Sydney, Australia — Four young women wheat scientists received the 2015 Jeanie Borlaug Laube Women in Triticum Early Career awards today — Philomin Juliana, Shideh Mojerlou, Kerri Neugebauer, and Kathryn Turner. They joined the 25 other young women in wheat who have received the award since 2010.
“I know you are all passionate about your work with wheat. I encourage you to stick with being a scientist and pursue your dreams no matter what the challenges,” said Lesley Boyd, head of National Institute of Agricultural Botany International and a 2011 WIT Mentor awardee herself, who made the awards with Jeanie Borlaug Laube.
The Jeanie Borlaug Laube Women in Triticum Awards provide professional development opportunities for women working in wheat during the early stages of their careers and are made by the Borlaug Global Rust Initiative annually to women of any age who have demonstrated leadership potential and a commitment to and passion for agricultural development in Triticum or its relatives.
Brief bios of the 2015 winners and their statements about winning the award follow below.
Philomin Juliana, originally from India, said, “This award fuels my passion for wheat rust research and encourages me to use wheat breeding as a tool to make a difference in the lives of the poorest of the world’s poor. It also boosts my determination to venture out as a courageous woman scientist and be the change that I want to see in the world.” Juliana is a Ph.D. candidate in plant breeding and genetics at Cornell University in Mark Sorrells lab who enthusiastically admits her passion is wheat breeding and genetics. Philomena’s research involves implementing association mapping and genomic prediction in CIMMYT’s International Bread Wheat Screening Nursery (IBWSN) entries, in order to effectively evaluate and exploit disease resistance genes. Coming from India, Juliana says she feels deeply obligated to play a role in nurturing the food bowl of her nation, to empower farmers to use rust-resistant seeds fortified with the latest genomic breeding technologies. Juliana’s other aspiration is to help women in agriculture improve their productivity and income.Shideh Mojerlou, from Iran, said, “The award gives me added confidence to continue with my creativity and forward growth within my research. It’s recognition that I am on the right path!” Mojerlou received her Ph.D. in plant pathology from Tarbiat Modares University, Tehran, Iran in 2014, where she has since joined the faculty. Mojerlou is interested in exploring the genetic, cytological and molecular basis of resistance to host and non-host fungi in important crop plants in order to employ the genes to achieve disease resistant cultivars, reduce yield loss and prepare to meet the food needs of a hungry world. Her research foci include the genetics of stem rust resistance in Iranian wheat landraces as well as non-host resistance of barley to wheat stripe rust. Shideh has a keen interest in plant resistance breeding because she believes it is the most cost effective way to protect crops and minimize the risk of epidemics.Kerri Neugebauer, USA, said, “I am very honored and humbled to be part of the WIT family. As I finish my degree and move on to the next part of my career, I am going to aspire to the ideals that the WIT award and the Borlaug legacy embodies.” Neugebauer is currently a Ph.D. student at Kansas State University (KS). She was introduced to wheat research as an undergraduate at KS in 2007 by Mike Pumphrey, the 2015 WIT Mentor Awardee, whom Neugebauer credits for “igniting my passion for agriculture that still drives me today.” As a Ph.D. student, Neugebauer focuses on developing resistance to leaf rust by identifying the specific host genes that leaf rust utilizes during infection as well as the host genes that are only utilized by certain races. Kerri believes by targeting host genes using gene silencing and mutation, durable resistance could be obtained that would be challenging for the pathogen to overcome. Kerrie hopes to play a role in making it easier for farmers globally to sustain their livelihoods as well as provide food for future generations.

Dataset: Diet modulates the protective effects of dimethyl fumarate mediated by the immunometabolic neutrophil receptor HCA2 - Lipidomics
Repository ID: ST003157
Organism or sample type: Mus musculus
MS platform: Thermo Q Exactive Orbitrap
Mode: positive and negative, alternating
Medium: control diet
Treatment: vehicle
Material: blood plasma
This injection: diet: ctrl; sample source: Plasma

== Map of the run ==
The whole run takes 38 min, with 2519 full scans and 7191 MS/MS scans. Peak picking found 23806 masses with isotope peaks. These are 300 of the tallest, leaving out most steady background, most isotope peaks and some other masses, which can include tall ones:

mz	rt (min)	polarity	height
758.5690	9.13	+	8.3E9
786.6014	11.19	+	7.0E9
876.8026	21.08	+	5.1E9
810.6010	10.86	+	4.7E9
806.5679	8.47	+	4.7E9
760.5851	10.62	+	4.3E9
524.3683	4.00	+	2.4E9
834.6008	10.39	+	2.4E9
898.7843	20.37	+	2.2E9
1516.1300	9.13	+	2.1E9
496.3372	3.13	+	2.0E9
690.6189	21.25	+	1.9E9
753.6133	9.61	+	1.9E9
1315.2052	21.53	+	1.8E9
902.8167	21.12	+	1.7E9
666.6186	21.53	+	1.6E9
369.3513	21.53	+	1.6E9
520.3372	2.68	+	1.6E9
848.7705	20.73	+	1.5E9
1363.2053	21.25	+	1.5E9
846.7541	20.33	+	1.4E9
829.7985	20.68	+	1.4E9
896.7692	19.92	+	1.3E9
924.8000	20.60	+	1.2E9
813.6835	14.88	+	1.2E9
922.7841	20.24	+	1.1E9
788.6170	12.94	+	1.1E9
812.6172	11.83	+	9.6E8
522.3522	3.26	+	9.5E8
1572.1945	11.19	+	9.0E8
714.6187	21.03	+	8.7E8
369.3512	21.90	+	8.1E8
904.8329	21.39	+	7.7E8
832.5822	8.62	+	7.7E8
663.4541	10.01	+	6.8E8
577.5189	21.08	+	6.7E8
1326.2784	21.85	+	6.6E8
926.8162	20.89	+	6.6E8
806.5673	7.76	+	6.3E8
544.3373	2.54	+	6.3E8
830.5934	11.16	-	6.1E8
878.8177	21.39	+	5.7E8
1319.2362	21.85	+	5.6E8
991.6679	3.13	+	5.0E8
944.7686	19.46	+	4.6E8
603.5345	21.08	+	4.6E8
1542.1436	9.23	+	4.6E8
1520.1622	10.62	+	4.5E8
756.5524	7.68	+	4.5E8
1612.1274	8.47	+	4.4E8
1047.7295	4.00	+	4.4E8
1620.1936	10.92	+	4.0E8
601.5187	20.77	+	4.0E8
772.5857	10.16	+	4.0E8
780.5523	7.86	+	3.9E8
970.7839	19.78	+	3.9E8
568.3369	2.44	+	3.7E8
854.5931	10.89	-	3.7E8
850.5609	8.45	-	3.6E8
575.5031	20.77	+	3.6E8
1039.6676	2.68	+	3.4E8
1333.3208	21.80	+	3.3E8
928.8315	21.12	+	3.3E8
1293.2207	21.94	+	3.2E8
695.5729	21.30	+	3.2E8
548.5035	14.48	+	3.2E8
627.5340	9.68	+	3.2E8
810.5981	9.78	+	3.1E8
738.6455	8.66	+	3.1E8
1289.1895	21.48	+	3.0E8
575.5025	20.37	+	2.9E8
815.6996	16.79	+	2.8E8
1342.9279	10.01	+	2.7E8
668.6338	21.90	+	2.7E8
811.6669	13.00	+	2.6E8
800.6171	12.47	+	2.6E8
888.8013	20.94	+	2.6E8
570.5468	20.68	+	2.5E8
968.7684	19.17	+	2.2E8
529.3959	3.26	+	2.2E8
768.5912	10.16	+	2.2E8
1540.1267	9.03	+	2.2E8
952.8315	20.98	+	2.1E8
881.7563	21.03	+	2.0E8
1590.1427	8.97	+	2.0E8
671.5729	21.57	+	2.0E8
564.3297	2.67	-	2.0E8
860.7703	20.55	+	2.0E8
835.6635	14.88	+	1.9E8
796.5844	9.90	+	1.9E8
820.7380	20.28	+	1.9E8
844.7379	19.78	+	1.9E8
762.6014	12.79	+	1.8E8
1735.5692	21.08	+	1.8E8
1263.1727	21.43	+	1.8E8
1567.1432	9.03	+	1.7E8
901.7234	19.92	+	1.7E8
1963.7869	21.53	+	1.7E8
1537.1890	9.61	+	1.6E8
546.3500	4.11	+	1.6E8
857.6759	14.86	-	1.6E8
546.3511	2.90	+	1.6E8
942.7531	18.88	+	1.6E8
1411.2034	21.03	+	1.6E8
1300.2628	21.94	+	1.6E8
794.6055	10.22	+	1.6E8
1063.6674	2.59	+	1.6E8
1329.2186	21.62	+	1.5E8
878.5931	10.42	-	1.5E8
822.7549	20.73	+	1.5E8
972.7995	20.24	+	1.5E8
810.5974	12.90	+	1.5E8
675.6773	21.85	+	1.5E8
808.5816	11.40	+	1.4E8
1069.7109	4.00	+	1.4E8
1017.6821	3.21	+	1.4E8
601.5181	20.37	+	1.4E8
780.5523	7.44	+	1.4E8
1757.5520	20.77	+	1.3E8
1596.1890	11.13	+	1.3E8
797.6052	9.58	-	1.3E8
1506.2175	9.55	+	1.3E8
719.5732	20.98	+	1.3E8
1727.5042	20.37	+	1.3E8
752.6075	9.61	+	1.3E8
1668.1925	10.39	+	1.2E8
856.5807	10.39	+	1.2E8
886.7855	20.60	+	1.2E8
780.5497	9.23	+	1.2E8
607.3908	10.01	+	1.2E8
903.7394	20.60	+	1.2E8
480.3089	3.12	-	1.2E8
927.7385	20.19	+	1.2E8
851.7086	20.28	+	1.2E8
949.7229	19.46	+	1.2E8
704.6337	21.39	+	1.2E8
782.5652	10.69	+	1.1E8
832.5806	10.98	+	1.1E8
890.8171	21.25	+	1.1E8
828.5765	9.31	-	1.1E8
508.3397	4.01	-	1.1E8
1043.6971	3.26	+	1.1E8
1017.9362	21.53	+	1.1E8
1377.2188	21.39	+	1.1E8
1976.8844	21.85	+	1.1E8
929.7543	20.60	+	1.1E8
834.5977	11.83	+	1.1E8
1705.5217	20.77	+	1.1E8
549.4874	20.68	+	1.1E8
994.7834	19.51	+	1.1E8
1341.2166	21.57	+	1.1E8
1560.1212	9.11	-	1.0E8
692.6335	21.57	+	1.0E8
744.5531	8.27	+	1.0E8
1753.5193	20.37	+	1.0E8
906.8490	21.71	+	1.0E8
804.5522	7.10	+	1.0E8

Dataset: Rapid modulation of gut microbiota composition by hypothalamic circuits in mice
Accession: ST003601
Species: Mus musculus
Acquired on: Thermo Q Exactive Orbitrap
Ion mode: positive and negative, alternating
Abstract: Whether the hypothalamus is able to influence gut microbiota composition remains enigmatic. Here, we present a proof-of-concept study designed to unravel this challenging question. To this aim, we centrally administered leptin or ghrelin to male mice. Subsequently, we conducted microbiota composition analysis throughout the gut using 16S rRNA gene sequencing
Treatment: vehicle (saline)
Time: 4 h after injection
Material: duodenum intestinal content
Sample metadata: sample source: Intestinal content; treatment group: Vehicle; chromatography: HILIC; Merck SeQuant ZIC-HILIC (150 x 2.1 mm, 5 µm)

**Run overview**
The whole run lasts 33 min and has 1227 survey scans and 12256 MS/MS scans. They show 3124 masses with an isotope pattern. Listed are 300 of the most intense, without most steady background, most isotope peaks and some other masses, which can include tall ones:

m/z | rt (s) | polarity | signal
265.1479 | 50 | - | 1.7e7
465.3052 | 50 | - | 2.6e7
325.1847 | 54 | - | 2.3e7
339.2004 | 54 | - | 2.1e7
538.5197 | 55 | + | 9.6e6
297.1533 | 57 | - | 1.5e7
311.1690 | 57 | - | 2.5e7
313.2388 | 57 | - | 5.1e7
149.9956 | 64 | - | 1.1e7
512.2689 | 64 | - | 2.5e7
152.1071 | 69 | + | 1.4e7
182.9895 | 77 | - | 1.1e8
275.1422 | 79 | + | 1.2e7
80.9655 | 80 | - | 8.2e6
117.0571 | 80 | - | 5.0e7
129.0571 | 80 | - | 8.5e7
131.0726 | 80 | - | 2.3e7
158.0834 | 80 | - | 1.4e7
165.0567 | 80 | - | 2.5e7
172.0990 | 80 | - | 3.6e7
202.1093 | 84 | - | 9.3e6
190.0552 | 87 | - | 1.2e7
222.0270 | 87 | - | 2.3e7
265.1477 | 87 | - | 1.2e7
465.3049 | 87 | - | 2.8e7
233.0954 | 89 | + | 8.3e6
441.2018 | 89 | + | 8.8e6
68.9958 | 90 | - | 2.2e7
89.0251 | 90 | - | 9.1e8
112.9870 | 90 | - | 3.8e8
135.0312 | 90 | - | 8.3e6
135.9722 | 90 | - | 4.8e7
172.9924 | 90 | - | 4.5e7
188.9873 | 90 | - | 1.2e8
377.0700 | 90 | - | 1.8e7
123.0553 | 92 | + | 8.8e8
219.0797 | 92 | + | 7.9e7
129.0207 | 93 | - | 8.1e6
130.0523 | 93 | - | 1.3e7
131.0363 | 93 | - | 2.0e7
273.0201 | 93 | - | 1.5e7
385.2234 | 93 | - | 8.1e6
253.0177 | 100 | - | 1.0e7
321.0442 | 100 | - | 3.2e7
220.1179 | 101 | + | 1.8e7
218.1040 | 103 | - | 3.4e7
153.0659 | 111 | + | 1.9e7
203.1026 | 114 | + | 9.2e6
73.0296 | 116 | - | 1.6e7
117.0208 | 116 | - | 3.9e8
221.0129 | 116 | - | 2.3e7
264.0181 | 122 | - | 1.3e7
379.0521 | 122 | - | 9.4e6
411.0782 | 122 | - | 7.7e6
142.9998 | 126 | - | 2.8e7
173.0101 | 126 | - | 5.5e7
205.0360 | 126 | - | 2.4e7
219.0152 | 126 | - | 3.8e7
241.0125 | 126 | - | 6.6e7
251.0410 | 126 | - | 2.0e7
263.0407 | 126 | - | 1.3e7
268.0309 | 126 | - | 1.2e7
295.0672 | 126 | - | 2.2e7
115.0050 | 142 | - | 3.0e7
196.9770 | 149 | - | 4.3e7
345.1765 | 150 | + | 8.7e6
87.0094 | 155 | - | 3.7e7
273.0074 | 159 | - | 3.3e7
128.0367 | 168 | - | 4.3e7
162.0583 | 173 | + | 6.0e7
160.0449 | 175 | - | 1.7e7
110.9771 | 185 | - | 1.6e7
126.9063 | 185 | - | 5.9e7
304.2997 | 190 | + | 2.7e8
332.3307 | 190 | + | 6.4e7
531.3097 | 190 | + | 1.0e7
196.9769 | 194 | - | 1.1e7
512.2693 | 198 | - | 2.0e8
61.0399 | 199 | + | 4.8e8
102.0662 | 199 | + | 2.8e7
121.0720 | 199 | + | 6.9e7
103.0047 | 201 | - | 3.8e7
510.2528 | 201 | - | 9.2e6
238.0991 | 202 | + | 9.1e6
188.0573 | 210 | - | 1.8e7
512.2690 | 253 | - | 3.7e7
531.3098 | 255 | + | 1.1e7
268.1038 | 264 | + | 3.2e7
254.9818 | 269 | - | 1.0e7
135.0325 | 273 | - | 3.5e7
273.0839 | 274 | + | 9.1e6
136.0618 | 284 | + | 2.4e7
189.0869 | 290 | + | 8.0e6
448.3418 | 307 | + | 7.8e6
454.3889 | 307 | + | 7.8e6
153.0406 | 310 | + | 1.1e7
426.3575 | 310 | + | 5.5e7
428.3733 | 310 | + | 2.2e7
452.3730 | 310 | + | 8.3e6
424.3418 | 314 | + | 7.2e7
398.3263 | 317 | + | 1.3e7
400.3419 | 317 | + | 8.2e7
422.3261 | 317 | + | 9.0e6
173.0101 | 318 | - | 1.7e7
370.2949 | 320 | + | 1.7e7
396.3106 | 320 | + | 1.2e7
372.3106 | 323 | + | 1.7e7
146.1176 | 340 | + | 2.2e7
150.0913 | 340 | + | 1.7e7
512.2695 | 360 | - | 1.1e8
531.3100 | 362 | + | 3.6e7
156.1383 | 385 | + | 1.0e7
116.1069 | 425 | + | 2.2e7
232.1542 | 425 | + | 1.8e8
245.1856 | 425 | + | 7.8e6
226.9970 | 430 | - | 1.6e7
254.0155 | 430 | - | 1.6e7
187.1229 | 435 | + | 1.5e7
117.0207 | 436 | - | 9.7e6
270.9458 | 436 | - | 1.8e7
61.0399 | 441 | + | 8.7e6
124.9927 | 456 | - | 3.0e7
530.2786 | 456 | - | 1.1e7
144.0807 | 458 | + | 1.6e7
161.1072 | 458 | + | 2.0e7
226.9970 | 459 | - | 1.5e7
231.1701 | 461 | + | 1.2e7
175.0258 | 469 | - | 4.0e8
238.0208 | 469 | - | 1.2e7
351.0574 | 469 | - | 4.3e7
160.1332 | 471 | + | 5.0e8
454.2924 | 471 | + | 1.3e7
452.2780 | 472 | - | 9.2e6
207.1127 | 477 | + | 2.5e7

Kathryn Turner, USA, said, “This award has enabled me to attend the international meeting where I will have the privilege to build relationships, interact, and learn from the leading rust experts in the world.” Turner is currently a post-doctoral researcher at The Land Institute in Kansas where she first became interested in plant breeding as an intern in 2005. Today, she focuses on developing perennial wheat by understanding the genomic changes that result from the wide cross between annual wheat and perennial wheatgrass. In earning her M.S. and her Ph.D. from the University of Minnesota in 2012 and 2015, respectively, she worked on characterizing resistance to the Ug99 stem rust race family, Fusarium head blight, identifying durable leaf rust resistance genes in Minnesota varieties and using association mapping to identify novel resistance in wheat accessions.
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